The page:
Thank you to all those that took my investor survey. I promoted this survey on LinkedIn, Twitter and through my blog subscribers. I received 62 responses that I could use. Those that responded spent between 20 seconds and several minutes to complete, primarily dependent on whether they answered the open ended questions and the thought put into those questions. This was not scientific, but was certainly interesting…especially the 2nd question.
1. 95% of respondents agreed that investors’ worst enemies are themselves.
2. 56% of respondents said the biggest culprit of causing investors to be their own worst enemy was our emotions. 32% blamed the media. 8% said it was our impatience. 3% said expert forecasts. And perhaps most interestingly, none of the respondents (not one) said market volatility was the biggest culprit. But if you really think about it, volatility drives everything else. Meaning that our emotions are hectic because of volatility…we tend to get emotional upon experiencing volatility. And the media screams the loudest during periods of volatility. We get impatient when things don’t go our way (typically during periods of downward volatility). So while no one attributed the biggest factor to volatility, the truth is that it is the trigger for many of the causes of investor error.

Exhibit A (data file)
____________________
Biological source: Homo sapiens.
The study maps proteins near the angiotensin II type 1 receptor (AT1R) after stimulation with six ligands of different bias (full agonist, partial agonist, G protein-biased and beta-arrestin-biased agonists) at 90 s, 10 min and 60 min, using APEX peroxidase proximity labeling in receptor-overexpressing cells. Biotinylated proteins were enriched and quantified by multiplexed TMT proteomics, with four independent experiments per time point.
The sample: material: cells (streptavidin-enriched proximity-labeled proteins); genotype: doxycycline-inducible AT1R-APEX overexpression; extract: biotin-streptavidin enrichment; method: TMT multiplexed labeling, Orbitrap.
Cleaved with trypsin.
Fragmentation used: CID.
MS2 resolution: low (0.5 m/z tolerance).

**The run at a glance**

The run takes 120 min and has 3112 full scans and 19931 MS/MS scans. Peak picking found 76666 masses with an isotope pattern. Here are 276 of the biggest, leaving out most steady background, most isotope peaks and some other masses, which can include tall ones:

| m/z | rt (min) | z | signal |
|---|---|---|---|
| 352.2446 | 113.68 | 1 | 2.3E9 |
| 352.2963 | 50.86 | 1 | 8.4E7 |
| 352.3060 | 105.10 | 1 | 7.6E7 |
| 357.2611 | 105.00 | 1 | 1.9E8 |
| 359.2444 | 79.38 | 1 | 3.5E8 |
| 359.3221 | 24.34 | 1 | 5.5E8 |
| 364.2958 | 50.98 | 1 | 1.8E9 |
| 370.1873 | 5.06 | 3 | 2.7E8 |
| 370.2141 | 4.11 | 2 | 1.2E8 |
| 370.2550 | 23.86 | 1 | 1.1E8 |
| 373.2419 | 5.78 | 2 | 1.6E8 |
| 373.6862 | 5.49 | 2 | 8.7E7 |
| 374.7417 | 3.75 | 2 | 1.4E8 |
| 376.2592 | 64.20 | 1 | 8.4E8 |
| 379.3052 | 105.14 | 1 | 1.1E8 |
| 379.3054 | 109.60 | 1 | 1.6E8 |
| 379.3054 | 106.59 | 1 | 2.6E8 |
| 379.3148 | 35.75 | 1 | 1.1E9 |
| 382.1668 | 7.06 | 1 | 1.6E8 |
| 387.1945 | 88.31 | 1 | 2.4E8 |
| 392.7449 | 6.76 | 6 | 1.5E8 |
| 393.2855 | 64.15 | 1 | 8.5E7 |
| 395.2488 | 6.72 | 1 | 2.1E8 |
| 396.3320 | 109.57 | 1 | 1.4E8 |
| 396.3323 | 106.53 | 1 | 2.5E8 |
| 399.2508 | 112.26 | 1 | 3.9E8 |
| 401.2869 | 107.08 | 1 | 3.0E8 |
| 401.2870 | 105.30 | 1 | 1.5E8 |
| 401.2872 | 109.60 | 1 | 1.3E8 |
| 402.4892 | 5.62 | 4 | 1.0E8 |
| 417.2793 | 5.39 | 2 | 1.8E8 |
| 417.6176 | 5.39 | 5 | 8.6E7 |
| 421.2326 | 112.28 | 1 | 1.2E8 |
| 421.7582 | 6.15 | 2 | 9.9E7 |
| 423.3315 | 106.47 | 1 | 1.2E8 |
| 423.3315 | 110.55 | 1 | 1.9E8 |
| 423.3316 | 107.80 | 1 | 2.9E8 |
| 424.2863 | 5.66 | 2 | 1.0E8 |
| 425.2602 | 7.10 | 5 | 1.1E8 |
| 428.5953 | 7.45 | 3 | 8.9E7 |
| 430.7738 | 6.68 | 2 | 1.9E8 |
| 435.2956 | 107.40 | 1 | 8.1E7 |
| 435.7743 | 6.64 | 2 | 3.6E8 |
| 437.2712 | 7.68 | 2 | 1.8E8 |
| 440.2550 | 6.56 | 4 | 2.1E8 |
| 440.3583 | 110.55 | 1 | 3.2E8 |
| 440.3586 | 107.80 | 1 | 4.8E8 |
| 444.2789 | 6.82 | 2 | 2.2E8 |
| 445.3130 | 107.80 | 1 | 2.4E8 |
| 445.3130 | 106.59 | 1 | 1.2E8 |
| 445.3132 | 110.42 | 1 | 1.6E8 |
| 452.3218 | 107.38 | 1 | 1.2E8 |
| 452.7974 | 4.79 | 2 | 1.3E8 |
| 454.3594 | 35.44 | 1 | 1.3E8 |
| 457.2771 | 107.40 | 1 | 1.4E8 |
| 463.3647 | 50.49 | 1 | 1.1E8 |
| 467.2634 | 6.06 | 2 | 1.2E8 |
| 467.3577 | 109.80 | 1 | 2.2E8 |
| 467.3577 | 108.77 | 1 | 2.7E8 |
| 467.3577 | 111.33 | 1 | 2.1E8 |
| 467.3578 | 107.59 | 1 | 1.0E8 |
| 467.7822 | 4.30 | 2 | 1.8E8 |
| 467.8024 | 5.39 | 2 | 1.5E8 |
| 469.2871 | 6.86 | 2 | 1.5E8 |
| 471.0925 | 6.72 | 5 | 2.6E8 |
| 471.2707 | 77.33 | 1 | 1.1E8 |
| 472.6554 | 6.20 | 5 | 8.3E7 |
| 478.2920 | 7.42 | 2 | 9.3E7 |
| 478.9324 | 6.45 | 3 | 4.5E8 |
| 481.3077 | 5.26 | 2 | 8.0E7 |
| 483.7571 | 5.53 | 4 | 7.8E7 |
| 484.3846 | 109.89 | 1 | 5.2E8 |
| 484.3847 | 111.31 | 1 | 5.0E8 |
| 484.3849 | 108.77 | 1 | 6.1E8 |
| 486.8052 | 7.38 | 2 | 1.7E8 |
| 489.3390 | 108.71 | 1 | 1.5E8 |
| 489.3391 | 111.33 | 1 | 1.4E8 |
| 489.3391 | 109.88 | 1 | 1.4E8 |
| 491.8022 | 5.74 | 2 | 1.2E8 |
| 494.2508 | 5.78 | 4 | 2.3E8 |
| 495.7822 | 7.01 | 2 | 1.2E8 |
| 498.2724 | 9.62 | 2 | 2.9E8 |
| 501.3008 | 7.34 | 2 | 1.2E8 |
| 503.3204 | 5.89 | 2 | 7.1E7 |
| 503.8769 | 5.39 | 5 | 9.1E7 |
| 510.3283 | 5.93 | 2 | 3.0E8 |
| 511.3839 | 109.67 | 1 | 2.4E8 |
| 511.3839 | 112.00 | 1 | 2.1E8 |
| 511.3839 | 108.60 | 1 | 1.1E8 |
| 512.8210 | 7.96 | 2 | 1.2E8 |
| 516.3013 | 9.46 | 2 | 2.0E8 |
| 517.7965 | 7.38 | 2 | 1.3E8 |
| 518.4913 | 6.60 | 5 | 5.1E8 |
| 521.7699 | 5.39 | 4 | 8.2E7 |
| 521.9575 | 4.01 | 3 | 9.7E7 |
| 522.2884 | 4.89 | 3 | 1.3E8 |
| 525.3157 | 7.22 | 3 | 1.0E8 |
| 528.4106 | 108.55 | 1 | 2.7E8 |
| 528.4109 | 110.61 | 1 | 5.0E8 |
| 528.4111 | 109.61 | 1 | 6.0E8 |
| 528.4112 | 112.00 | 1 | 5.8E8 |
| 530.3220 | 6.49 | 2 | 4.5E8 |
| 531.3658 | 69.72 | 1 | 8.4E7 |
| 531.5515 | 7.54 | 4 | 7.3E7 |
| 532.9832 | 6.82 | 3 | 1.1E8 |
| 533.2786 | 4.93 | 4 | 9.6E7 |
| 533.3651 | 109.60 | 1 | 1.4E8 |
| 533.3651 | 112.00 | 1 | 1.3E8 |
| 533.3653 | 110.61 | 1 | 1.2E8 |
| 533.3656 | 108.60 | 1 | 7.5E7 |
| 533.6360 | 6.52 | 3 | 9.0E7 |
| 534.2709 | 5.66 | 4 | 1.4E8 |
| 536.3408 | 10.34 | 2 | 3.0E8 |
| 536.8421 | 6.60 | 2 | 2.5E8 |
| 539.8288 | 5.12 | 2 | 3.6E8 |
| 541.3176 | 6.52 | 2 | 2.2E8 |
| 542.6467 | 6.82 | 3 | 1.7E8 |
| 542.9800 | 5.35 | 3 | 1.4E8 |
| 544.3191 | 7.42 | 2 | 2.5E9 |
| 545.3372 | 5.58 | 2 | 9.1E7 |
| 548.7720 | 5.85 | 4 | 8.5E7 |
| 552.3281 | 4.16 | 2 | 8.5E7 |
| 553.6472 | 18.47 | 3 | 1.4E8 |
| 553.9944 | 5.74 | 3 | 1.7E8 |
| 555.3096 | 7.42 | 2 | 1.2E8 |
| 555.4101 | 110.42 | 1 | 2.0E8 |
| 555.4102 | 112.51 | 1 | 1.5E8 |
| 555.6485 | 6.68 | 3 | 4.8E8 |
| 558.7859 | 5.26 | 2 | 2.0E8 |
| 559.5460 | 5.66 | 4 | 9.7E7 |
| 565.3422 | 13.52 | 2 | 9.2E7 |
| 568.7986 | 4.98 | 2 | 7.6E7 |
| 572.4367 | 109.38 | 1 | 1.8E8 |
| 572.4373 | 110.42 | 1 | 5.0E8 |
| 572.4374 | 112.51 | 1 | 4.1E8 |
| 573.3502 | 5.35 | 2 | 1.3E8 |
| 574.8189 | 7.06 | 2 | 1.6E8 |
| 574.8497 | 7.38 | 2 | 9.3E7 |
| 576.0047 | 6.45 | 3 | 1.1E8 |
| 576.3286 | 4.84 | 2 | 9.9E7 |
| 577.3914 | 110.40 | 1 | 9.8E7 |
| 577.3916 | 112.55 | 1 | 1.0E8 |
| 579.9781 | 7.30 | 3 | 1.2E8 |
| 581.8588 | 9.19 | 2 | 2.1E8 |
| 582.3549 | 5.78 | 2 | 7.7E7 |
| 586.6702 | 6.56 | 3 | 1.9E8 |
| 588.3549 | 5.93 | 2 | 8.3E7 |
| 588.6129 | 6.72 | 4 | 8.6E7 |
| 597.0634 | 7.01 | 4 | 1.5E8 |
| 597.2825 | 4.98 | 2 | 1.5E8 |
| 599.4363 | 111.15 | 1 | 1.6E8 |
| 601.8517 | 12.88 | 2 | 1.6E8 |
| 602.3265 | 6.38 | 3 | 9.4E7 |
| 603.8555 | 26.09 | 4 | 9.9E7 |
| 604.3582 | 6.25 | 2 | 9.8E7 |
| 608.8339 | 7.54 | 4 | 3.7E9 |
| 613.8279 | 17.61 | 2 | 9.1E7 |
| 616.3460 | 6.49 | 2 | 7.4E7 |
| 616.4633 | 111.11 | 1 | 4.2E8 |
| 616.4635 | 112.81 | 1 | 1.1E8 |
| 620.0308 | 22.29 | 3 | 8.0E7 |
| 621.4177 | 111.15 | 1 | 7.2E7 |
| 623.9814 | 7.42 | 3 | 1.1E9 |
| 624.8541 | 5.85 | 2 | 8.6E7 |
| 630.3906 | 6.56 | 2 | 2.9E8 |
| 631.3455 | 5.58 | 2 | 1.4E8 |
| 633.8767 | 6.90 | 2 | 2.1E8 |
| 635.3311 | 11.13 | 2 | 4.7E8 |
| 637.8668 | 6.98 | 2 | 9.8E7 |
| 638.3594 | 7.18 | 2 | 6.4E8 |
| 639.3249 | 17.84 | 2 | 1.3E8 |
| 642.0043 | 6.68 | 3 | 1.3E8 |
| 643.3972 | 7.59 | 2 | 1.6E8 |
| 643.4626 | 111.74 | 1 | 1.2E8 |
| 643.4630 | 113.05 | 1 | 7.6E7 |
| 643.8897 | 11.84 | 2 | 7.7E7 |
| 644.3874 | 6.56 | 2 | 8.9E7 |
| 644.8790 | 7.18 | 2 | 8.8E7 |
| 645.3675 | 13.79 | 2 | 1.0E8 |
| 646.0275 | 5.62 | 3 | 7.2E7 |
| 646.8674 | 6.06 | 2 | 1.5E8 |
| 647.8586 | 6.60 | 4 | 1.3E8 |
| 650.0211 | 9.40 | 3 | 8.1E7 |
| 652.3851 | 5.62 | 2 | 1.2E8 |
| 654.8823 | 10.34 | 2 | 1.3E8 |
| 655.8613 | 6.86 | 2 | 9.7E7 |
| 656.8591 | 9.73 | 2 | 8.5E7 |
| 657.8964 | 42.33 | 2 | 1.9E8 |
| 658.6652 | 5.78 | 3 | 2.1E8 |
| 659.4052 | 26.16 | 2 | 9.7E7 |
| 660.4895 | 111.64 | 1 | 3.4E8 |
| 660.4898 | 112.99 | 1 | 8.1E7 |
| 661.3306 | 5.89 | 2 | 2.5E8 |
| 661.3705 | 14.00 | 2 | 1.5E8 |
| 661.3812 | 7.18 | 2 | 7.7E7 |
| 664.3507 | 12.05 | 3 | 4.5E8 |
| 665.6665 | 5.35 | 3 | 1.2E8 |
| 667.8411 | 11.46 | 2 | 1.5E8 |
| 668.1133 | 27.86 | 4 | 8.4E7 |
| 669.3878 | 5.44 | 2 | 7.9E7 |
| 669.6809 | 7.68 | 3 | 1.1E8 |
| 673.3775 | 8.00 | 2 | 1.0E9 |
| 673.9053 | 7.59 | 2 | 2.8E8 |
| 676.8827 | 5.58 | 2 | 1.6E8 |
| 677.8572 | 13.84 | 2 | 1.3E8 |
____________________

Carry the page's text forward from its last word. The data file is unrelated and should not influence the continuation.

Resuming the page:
3. There were many different responses to the BEST piece of financial advice I gave or received. However, there were a lot of similarities and themes among responses. The most frequent responses were: Strategy, Discipline, Stay the Course, Long-term, Patience, Diversification. The general theme here is that the best advice is to have an investment plan and to stick with it for the long term, despite what others are saying/predicting or how you are feeling at the moment.
4. The WORST piece of advice investors gave or received included: Time the Market, Buy/Sell This Now, This Time is Different, Trust Conviction, Invest With The Experts. The theme of bad advice is to take a short view of things, follow your intuition and forget your plan.
None of this information should be surprising. Similar to dieting, we all know what we should do. Knowing and doing are completely different animals. It is natural to not want to lose money, but that is very unnatural in financial markets. If you are an investor, there will be periods of losses – sometimes extreme. Understanding that may help you stay the course rather than try to outsmart the market or predict what will happen. Having a plan you believe in and engaging someone that will hold you accountable to that plan can be very helpful, and protect all of us from ourselves.